Abrazo to break ground on new hospital

Provider purchased 27 acres in Buckeye

Phoenix-based Abrazo Health purchased 27 acres near the Interstate 10 and Verrado Way in Buckeye. Abrazo plans to build a medical office building and acute care hospital, as well as offer ambulatory services.
Phoenix-based Abrazo Health purchased 27 acres near the Interstate 10 and Verrado Way in Buckeye. Abrazo plans to build a medical office building and acute care hospital, as well as offer ambulatory services.
Courtesy Abrazo Health

Some much-needed medical care will come to Buckeye when Abrazo Health breaks ground on a new development later this year.

The Phoenix-based hospital system, a subsidiary of Dallas-based Tenet Health, announced Monday its purchase of 27 acres near the southwest corner of Interstate 10 and Verrado Way in the West Valley city. Plans for the new campus so far include a medical office building, ambulatory services and an acute care hospital, according to a news release.

Abrazo already serves the West Valley with its emergency center at I-10 and Watson Road and the Abrazo West Campus, a 216-bed Level 1 Trauma and Stroke Center in Goodyear.

“A new campus in the West Valley will strengthen our ability to provide essential health services. We view this as a long-term commitment to serve current and future residents,” Abrazo Health Market CEO Brian Elisco said in a prepared statement. “We view this campus as a critical investment for those we serve. Research shows that nearby excellent, cost-effective health care is considered a ‘must-have’ by employers and families alike.”

Abrazo officials said the company chose the site because of its proximity to both I-10 and Loop 303, as well as Buckeye’s potential population growth. It also can provide access to residents in nearby Surprise and Goodyear.

The project is expected to bring hundreds of jobs to the area through construction, support services and staffing.

“This is great news and an incredible investment in the future of Buckeye and the West Valley,” said Buckeye Mayor Eric Orsborn in a statement. “Abrazo Health is already an excellent partner in our community, and this new facility will significantly enhance the health care services currently available to our residents and businesses, with the flexibility to expand with our fast-growing city.”

As the West Valley continues to develop as one of the fastest-growing parts of the country, its medical needs are changing, according to Hans Driessnack, CEO of Abrazo West Campus, which is 10 miles from the new Buckeye land. The most recent U.S. Census in 2020 put Buckeye’s population at approximately 91,502 people. Just 50,876 were recorded living there in 2010.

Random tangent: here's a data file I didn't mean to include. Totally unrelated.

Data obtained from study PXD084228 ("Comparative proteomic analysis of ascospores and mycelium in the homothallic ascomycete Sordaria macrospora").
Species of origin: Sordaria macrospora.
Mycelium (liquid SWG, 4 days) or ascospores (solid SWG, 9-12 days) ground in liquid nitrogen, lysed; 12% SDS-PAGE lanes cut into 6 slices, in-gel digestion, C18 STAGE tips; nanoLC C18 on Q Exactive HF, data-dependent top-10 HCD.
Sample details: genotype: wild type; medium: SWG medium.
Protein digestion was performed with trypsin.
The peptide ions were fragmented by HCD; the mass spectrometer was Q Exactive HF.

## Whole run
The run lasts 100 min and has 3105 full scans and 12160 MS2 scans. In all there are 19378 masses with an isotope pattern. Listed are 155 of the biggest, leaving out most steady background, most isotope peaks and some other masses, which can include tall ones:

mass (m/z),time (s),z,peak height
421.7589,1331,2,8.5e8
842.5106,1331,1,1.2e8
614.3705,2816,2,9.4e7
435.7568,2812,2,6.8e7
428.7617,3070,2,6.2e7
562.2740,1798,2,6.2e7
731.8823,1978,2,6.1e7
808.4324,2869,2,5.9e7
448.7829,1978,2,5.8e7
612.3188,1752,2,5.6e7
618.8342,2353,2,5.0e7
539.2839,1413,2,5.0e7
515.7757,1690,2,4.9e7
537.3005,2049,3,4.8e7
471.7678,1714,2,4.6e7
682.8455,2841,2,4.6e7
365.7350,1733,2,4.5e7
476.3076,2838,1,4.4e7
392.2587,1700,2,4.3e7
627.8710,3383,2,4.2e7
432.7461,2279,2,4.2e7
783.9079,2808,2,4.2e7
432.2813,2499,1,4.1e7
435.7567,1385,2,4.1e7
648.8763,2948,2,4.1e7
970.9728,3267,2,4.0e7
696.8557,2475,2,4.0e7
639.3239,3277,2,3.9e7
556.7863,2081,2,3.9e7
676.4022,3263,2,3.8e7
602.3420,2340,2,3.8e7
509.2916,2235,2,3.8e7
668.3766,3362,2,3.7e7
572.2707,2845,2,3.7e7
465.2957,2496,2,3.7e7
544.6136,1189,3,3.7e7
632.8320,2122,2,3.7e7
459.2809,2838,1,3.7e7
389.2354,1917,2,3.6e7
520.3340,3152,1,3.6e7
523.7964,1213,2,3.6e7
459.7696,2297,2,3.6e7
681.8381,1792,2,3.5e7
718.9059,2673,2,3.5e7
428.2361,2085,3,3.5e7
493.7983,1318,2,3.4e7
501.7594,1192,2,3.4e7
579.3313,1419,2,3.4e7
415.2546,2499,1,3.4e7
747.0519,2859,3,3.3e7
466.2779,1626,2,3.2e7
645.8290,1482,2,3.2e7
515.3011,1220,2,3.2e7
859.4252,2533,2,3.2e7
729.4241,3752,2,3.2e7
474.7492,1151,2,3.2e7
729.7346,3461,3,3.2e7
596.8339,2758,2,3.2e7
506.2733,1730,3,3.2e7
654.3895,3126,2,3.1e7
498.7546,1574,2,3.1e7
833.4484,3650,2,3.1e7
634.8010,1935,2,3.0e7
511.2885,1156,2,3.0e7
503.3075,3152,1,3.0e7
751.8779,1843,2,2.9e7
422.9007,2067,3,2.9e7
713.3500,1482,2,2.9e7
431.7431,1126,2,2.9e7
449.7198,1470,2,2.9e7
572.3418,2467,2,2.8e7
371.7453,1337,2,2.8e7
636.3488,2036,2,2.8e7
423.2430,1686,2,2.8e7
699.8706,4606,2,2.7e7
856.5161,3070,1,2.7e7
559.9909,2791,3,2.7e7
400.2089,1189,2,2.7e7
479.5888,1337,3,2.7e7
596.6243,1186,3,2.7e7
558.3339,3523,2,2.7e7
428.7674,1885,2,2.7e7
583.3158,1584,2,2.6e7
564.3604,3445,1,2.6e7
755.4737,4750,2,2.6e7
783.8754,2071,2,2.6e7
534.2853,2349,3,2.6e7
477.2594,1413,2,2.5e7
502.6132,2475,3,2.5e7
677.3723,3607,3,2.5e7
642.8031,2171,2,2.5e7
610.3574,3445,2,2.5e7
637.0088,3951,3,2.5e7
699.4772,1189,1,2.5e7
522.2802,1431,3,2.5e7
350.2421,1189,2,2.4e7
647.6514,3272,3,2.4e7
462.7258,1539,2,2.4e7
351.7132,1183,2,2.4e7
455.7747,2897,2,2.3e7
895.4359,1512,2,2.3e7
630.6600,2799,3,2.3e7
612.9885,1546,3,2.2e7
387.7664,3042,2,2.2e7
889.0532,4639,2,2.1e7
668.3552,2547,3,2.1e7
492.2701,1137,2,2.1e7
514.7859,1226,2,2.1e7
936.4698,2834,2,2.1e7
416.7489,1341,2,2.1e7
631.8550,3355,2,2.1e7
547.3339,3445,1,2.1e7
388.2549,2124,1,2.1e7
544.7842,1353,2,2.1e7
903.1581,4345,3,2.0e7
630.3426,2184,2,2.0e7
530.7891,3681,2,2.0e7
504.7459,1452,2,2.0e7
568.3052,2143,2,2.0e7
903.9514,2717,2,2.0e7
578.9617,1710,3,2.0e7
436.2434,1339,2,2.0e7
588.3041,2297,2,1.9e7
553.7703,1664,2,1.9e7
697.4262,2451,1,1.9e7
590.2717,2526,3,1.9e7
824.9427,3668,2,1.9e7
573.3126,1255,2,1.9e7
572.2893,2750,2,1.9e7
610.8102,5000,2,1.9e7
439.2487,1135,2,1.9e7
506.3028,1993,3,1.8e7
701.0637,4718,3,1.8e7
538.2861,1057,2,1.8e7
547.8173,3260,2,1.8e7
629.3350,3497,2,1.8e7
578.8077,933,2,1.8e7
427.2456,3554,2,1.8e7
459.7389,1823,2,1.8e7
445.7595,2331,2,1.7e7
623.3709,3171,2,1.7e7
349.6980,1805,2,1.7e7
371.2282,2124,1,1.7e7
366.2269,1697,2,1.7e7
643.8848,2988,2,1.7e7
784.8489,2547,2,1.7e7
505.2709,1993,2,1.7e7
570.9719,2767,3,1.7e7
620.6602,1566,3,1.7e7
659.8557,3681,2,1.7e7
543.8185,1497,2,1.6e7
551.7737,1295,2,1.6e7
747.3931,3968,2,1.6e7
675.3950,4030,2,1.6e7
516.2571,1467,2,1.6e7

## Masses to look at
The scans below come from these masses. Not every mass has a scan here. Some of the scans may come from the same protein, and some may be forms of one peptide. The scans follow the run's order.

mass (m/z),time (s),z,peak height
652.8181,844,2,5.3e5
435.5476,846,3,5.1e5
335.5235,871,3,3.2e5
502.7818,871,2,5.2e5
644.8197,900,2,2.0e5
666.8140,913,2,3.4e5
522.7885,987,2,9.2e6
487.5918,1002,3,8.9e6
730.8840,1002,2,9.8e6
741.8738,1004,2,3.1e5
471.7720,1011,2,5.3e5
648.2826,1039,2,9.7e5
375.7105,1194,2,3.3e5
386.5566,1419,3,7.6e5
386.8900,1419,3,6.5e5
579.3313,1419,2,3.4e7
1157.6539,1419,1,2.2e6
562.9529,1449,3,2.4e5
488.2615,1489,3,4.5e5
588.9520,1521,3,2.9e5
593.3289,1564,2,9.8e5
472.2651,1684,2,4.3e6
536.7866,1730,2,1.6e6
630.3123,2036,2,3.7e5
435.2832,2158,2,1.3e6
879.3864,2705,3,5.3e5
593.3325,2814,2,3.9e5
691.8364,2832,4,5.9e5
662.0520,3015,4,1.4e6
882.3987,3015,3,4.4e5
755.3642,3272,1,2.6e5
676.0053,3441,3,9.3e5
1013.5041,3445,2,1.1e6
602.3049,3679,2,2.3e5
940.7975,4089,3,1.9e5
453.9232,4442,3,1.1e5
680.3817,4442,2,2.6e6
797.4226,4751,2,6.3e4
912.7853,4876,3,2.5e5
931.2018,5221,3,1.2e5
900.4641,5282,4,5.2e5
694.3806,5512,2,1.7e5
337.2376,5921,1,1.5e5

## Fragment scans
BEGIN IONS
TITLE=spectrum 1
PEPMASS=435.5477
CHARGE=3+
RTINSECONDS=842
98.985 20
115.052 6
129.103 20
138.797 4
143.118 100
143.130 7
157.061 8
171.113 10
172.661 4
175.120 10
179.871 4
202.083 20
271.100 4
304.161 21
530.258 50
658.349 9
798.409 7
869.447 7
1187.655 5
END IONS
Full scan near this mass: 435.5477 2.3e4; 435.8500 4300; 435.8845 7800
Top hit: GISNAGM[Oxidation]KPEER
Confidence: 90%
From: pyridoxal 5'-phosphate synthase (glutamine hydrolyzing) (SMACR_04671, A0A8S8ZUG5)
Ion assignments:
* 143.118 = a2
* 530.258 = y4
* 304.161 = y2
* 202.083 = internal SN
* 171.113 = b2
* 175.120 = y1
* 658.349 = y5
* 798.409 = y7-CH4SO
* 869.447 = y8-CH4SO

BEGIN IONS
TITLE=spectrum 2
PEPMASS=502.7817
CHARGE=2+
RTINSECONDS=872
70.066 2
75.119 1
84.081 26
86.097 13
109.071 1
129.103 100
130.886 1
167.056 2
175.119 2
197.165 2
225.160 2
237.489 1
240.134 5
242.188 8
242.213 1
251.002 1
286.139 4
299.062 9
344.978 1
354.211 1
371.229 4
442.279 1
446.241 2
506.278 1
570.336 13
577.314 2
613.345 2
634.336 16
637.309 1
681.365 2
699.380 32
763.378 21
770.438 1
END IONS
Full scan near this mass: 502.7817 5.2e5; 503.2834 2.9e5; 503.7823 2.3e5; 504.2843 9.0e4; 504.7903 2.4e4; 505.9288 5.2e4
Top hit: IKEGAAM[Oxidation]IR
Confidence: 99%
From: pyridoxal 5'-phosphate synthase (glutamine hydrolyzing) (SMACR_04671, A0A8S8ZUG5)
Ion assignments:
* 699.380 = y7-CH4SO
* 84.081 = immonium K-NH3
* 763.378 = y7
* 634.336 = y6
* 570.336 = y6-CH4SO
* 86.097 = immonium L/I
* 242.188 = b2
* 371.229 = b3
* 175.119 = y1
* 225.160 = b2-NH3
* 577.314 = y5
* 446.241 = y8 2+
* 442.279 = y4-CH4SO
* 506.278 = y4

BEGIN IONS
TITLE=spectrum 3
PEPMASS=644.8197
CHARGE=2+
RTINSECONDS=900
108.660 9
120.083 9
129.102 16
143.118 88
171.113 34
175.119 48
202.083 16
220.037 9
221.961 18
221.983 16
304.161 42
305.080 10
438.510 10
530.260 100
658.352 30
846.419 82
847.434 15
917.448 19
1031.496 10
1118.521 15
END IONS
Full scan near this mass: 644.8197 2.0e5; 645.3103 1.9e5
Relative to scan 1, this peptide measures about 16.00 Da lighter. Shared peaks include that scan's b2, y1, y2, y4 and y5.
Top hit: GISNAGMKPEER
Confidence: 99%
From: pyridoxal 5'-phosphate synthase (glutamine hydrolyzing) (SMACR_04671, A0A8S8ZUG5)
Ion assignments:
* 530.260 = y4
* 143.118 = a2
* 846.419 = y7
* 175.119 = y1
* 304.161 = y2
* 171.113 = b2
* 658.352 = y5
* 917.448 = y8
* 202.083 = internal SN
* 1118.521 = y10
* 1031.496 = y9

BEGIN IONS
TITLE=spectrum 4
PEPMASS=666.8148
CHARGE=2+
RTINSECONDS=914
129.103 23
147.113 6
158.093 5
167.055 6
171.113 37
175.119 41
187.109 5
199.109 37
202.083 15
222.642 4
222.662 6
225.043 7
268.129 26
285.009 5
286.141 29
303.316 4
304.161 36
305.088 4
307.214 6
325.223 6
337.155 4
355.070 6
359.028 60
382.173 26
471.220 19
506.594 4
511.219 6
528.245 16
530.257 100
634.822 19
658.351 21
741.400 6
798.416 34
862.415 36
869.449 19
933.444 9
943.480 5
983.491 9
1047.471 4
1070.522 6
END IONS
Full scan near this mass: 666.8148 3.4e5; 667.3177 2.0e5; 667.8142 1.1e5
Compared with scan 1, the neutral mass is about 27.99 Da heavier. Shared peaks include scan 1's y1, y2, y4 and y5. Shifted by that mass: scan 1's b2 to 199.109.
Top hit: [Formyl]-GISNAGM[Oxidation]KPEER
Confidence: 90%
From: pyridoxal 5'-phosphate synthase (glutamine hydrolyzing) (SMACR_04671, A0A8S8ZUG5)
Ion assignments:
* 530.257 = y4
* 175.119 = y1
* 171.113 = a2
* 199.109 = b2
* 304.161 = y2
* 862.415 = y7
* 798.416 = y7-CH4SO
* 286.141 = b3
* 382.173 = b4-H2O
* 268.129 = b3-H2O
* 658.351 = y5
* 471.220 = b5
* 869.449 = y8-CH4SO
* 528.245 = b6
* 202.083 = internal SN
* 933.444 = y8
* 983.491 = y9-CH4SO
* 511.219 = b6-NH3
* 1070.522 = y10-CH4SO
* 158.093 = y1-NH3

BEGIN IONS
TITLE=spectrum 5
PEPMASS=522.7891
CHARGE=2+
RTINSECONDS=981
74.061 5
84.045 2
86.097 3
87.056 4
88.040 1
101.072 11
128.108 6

“We’ve heard from residents, physicians and community leaders that the West Valley is underserved for medical facilities and services,” said Driessnack. “We must plan for current and future patients, and our longterm planning is based on a number of community need factors including projected population growth and demographic trends.”

The new hospital is a continuation of a longstanding partnership between Abrazo and the city of Buckeye, he said.

“We’ve been part of Buckeye since 2011 and have served the community before then,” said Driessnack. “We appreciate the opportunity to work with community leaders as this new campus develops. The city has been an excellent partner, and we look forward to continuing that relationship. We applaud the city in its efforts to attract new residents, business and new industries into the region.”

This new development comes on the heels of several others Abrazo has undertaken in recent years across the Valley. A 16-bed expansion was just finished at Abrazo West, along with the renovation of its emergency department and operating room extensions. The provider has also opened three microhospitals, which are small-scale inpatient facilities, since 2019. Abrazo Cave Creek hospital opened last year, Abrazo Surprise opened in 2020 amid the COVID-19 pandemic and Abrazo Mesa Hospital opened in 2019.

While details on the Buckeye acute care hospital are scarce, Abrazo said it plans to break ground on the project in the next few months, but not before gathering input from physicians, city leaders and residents.

“We continue to gather input from local health care providers and the community,” said Driessnack. “As more details come into focus through the planning and design process we will share information, and look forward to breaking ground on the initial construction in the coming months.”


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